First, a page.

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September 10th, 2010

The ACLU and CCR Fail to Understand that America Can’t Fight Terrorism With Local Law Enforcement

By Nathan Tucker

As Americans pause this Saturday to mark the 9th anniversary of the 9/11 terrorists attacks, the American Civil Liberties Union (ACLU) and the Center for Constitutional Rights (CCR) recently filed a lawsuit challenging the government’s policy of using drones to kill American al-Qaeda terrorists.

Both groups filed suit on behalf of the father of Anwar Al-Aulaqi, an Islamic cleric living in Yemen who is believed to have ties to the Fort Hood massacre, the foiled Christmas Day “underwear bomber,” and the attempted Times Square bombing.  It has been reported that Al-Aulaqi has been placed on the government’s “kill lists,” though the administration, naturally, is not discussing the issue publicly.

The groups argue that targeted strikes of U.S. citizens by military drones are prohibited by both international law and the U.S. Constitution.  Vince Warren, the Executive Director of CCR, stated in a press release that the “United States simply cannot execute people, including its own citizens, anywhere in the world based on its own say-so.  The law prohibits the government from killing without trial or conviction other than in the face of an imminent threat that leaves no time for deliberation or due process.”

The lawsuit is a publicity stunt in which the groups frame the debate as one over the execution without trial of an American citizen abroad by his own government.  But they go even further in their complaint by arguing that international law prohibits all “targeted killing of individuals,” whether U.S. citizens or not.

The larger issue for the ACLU and CCR is not so much the citizenship but rather the location of the person targeted.  Unless the terrorist is in an actual zone of armed conflict, “targeted killing amounts to the imposition of a death sentence without charge, trial, or conviction.”

Their goal, made explicit in their complaint, is to stop drone attacks on all terrorists, regardless of citizenship, “except in circumstances in which they present concrete, specific, and imminent threats to life or physical safety, and there are no means other than lethal force that could reasonably be employed to neutralize the threats.”

Outside of press releases, the issue of whether the targeted terrorists are U.S. citizens or not doesn’t matter to the ACLU and CCR, nor should it.  A terrorist is no less a terrorist because he happens to be a U.S. citizen.  His goal of destroying the American infidels by any means possible is indistinguishable from that of other terrorists, and our response should likewise be indistinguishable.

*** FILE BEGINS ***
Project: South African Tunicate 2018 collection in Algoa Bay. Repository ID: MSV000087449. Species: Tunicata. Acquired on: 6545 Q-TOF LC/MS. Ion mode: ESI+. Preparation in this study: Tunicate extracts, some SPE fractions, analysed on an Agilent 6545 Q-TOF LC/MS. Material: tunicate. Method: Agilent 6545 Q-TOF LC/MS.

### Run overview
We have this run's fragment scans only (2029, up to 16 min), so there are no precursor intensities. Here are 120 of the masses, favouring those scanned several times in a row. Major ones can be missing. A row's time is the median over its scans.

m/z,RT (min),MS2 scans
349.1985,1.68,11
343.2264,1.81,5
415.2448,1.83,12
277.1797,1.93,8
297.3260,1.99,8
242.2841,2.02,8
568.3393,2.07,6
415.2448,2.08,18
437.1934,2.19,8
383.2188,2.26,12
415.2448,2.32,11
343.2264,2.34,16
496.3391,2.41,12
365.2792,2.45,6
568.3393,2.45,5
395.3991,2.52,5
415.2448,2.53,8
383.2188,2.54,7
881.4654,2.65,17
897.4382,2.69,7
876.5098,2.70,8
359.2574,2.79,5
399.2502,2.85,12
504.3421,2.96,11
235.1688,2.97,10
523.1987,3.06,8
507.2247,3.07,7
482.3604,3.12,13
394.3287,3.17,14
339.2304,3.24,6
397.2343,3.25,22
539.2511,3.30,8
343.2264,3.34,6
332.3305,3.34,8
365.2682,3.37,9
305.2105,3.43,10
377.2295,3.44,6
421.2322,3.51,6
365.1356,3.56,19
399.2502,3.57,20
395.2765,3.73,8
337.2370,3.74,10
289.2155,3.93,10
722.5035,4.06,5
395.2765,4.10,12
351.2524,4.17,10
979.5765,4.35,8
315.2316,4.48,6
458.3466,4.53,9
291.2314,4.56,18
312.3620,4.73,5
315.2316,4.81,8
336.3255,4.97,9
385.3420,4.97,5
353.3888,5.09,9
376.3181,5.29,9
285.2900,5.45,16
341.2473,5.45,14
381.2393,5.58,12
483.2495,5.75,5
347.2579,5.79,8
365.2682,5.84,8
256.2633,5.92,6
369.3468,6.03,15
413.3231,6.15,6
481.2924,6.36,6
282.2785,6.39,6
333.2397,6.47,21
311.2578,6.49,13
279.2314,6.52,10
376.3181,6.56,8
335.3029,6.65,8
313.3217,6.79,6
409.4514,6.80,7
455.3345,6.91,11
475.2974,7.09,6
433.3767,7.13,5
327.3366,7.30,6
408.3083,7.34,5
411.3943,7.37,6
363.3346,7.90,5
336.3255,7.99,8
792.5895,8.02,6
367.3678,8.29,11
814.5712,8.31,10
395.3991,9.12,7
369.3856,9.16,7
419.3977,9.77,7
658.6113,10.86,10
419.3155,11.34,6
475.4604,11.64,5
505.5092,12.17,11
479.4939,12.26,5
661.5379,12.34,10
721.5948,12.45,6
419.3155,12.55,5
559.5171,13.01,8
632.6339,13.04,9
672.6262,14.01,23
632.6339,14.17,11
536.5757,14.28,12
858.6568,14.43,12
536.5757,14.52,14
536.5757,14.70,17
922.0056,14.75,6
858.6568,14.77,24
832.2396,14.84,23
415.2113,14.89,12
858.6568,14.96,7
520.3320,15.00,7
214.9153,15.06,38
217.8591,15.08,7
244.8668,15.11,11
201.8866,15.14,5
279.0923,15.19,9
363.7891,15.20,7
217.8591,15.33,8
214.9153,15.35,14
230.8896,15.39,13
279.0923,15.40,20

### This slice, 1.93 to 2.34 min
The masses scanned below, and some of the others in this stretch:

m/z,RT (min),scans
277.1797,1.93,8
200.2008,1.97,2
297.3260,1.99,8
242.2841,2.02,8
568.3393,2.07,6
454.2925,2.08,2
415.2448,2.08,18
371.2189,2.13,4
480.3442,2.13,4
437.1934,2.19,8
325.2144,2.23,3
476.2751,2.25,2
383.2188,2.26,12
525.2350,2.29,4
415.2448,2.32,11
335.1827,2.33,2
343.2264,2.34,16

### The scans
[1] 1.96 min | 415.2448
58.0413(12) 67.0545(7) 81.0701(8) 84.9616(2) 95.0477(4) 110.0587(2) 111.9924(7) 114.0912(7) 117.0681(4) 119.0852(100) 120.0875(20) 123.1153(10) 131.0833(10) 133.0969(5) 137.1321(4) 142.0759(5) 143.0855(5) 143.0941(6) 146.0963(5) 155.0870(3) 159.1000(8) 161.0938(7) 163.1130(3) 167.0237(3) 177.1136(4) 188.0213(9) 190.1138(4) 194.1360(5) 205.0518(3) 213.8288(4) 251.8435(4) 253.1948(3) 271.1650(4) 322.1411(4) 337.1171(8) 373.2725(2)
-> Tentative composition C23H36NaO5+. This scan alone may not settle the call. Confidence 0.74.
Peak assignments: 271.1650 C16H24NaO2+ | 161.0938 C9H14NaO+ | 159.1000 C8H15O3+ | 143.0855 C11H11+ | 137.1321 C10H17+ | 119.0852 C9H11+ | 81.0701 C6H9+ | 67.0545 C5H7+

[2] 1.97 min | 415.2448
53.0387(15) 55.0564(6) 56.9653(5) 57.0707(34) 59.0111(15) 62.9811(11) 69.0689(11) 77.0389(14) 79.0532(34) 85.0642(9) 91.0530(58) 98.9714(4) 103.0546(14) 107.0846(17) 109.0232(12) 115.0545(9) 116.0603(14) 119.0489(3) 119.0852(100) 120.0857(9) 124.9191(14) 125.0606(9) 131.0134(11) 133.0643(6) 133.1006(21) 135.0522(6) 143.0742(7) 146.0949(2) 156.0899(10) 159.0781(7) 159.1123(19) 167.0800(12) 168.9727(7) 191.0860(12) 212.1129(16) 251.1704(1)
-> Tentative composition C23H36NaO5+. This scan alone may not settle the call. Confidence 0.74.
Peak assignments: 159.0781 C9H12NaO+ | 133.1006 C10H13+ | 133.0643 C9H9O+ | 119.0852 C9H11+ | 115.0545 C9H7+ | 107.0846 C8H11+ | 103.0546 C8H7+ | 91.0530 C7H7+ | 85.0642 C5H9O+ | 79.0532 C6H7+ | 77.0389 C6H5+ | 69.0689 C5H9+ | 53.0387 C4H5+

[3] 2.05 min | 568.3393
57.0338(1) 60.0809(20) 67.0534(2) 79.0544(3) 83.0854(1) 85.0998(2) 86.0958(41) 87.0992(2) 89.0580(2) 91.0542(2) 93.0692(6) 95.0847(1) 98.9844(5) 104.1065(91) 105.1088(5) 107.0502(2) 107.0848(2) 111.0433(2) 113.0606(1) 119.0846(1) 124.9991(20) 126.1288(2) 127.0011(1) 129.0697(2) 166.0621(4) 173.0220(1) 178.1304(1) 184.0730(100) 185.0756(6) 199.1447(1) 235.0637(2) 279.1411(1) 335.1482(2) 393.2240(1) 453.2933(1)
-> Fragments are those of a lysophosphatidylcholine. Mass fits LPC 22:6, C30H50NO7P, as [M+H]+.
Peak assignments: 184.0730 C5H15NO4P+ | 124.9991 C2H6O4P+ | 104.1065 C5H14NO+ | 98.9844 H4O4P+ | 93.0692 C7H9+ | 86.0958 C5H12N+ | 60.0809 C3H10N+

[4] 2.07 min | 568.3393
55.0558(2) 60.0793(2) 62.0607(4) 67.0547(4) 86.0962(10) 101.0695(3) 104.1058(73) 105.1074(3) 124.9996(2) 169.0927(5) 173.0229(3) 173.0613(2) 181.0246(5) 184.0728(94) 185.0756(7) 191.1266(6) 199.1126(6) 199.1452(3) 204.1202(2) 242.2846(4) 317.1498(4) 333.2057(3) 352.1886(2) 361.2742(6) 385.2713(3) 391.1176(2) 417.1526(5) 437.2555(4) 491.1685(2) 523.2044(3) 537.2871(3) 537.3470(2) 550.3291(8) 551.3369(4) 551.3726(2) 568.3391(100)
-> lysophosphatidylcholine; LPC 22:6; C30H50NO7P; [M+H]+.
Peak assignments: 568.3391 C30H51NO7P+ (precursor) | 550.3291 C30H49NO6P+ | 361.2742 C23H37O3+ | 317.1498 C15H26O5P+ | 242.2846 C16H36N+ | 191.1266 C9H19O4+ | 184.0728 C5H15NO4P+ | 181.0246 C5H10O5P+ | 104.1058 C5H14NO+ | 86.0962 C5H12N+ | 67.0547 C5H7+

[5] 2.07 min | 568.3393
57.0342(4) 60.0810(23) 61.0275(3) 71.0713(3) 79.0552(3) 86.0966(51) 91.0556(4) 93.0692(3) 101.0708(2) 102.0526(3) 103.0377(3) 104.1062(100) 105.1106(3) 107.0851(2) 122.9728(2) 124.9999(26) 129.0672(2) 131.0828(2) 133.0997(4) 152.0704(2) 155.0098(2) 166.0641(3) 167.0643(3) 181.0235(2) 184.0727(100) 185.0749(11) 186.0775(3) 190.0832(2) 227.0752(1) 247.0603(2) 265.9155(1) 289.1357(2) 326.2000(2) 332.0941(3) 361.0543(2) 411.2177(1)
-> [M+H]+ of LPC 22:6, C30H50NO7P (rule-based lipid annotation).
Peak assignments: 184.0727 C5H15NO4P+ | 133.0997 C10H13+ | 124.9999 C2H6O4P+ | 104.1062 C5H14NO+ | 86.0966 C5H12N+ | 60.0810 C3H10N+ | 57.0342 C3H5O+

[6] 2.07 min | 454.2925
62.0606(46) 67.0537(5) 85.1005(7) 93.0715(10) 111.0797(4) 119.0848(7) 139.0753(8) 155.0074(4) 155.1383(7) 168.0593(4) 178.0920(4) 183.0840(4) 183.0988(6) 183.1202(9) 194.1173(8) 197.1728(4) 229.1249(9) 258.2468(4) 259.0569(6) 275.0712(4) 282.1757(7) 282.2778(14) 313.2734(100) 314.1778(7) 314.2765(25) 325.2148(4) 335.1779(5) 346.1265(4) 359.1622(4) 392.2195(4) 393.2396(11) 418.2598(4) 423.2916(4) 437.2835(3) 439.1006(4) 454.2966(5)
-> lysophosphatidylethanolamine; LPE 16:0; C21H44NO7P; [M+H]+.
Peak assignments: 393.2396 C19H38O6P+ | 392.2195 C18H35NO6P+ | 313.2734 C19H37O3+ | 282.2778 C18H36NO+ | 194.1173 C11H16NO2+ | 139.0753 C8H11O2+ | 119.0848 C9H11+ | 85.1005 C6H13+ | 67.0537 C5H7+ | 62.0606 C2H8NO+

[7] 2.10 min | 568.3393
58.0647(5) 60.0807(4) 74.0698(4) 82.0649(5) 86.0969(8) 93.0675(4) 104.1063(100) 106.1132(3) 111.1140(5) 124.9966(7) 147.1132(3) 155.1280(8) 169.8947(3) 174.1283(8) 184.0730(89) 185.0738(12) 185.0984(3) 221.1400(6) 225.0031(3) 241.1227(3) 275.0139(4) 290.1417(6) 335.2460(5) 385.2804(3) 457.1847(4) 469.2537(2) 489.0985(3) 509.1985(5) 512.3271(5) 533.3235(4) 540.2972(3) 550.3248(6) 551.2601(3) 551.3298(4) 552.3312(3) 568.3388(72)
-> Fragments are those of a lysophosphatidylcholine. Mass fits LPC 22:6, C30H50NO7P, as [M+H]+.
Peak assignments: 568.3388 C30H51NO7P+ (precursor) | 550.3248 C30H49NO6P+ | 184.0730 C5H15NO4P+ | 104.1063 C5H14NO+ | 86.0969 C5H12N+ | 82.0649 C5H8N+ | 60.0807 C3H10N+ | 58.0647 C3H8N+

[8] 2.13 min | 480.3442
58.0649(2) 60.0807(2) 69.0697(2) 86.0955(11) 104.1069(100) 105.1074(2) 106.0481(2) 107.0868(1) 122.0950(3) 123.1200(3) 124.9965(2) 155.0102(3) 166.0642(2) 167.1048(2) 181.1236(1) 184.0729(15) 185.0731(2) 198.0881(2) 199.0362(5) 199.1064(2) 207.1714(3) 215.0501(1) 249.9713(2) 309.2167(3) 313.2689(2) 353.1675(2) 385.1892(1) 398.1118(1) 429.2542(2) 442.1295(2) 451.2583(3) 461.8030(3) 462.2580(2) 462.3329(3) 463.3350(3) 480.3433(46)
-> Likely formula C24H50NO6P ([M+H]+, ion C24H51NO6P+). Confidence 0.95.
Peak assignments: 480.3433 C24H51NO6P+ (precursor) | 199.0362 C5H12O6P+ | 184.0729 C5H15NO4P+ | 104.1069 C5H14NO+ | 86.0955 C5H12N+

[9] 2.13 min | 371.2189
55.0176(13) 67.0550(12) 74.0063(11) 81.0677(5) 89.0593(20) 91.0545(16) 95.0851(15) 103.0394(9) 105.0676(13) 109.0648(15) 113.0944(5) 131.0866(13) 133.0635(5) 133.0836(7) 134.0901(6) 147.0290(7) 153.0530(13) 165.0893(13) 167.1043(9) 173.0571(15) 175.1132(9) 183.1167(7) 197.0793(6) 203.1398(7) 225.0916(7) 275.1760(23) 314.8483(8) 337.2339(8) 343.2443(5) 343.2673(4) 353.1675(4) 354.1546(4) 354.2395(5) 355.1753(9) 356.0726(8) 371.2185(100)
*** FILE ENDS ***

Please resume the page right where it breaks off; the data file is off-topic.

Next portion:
The war for terror is being waged by both Americans and non-Americans, and it would be irresponsible for us to attempt to distinguish among terrorists in the field based on their nationality.  While captured American terrorists may be entitled to rights under the U.S. Constitution that are not applicable to foreign terrorists, U.S. citizens who are actively engaged in treason do not enjoy a constitutional right to be treated any less harshly than their fellow terrorists.

Nor does the Constitution or international law require that the United States, or any other country, stop the pursuit of terrorists simply because they are currently not engaged in pitched battle.  Even liberal legal academic and current State Department legal advisor Harold Koh argues that individuals “who are part of such an armed group are belligerents and, therefore, lawful targets under international law.”

The ACLU and CCR fail to understand, as the Left too often does, that terrorism is not a law enforcement act that can be handled by ordinary prosecutorial tools.  Nor are terrorists only engaged in terrorism when they actually blow things up or find themselves in a shoot-out with U.S. forces.  Those who are actively engaged in planning attacks, raising money, and recruiting new soldiers are no less terrorists simply because no bullets happen to be flying or bombs going off at that time.

There are factors, of course, that should be considered before a missile strike is ordered.  As Koh has noted, the administration considers “the imminence of the threat, the sovereignty of the other states involved, and the willingness and ability of those states to suppress the threat” before a strike is ordered.

Additionally, the administration already notifies the bipartisan leadership of the congressional intelligence committees in advance of any drone attack.  Furthermore, under congressional supervision, there should be sufficient reviews and checks built into the process of designating kill targets to ensure reliable intelligence.

In the end, the nationality and location of the terrorist do not make a terrorist, his actions do.  And if he is actively engaged in waging war on the United States or its interests, our nation has the right to defend itself by taking the war to him and eliminating the threat.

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About the Author

Nathan W. Tucker
Nathan W. Tucker is a Davenport attorney and author of We The People: The Only Cure to Judicial Activism. He can be contacted at [email protected]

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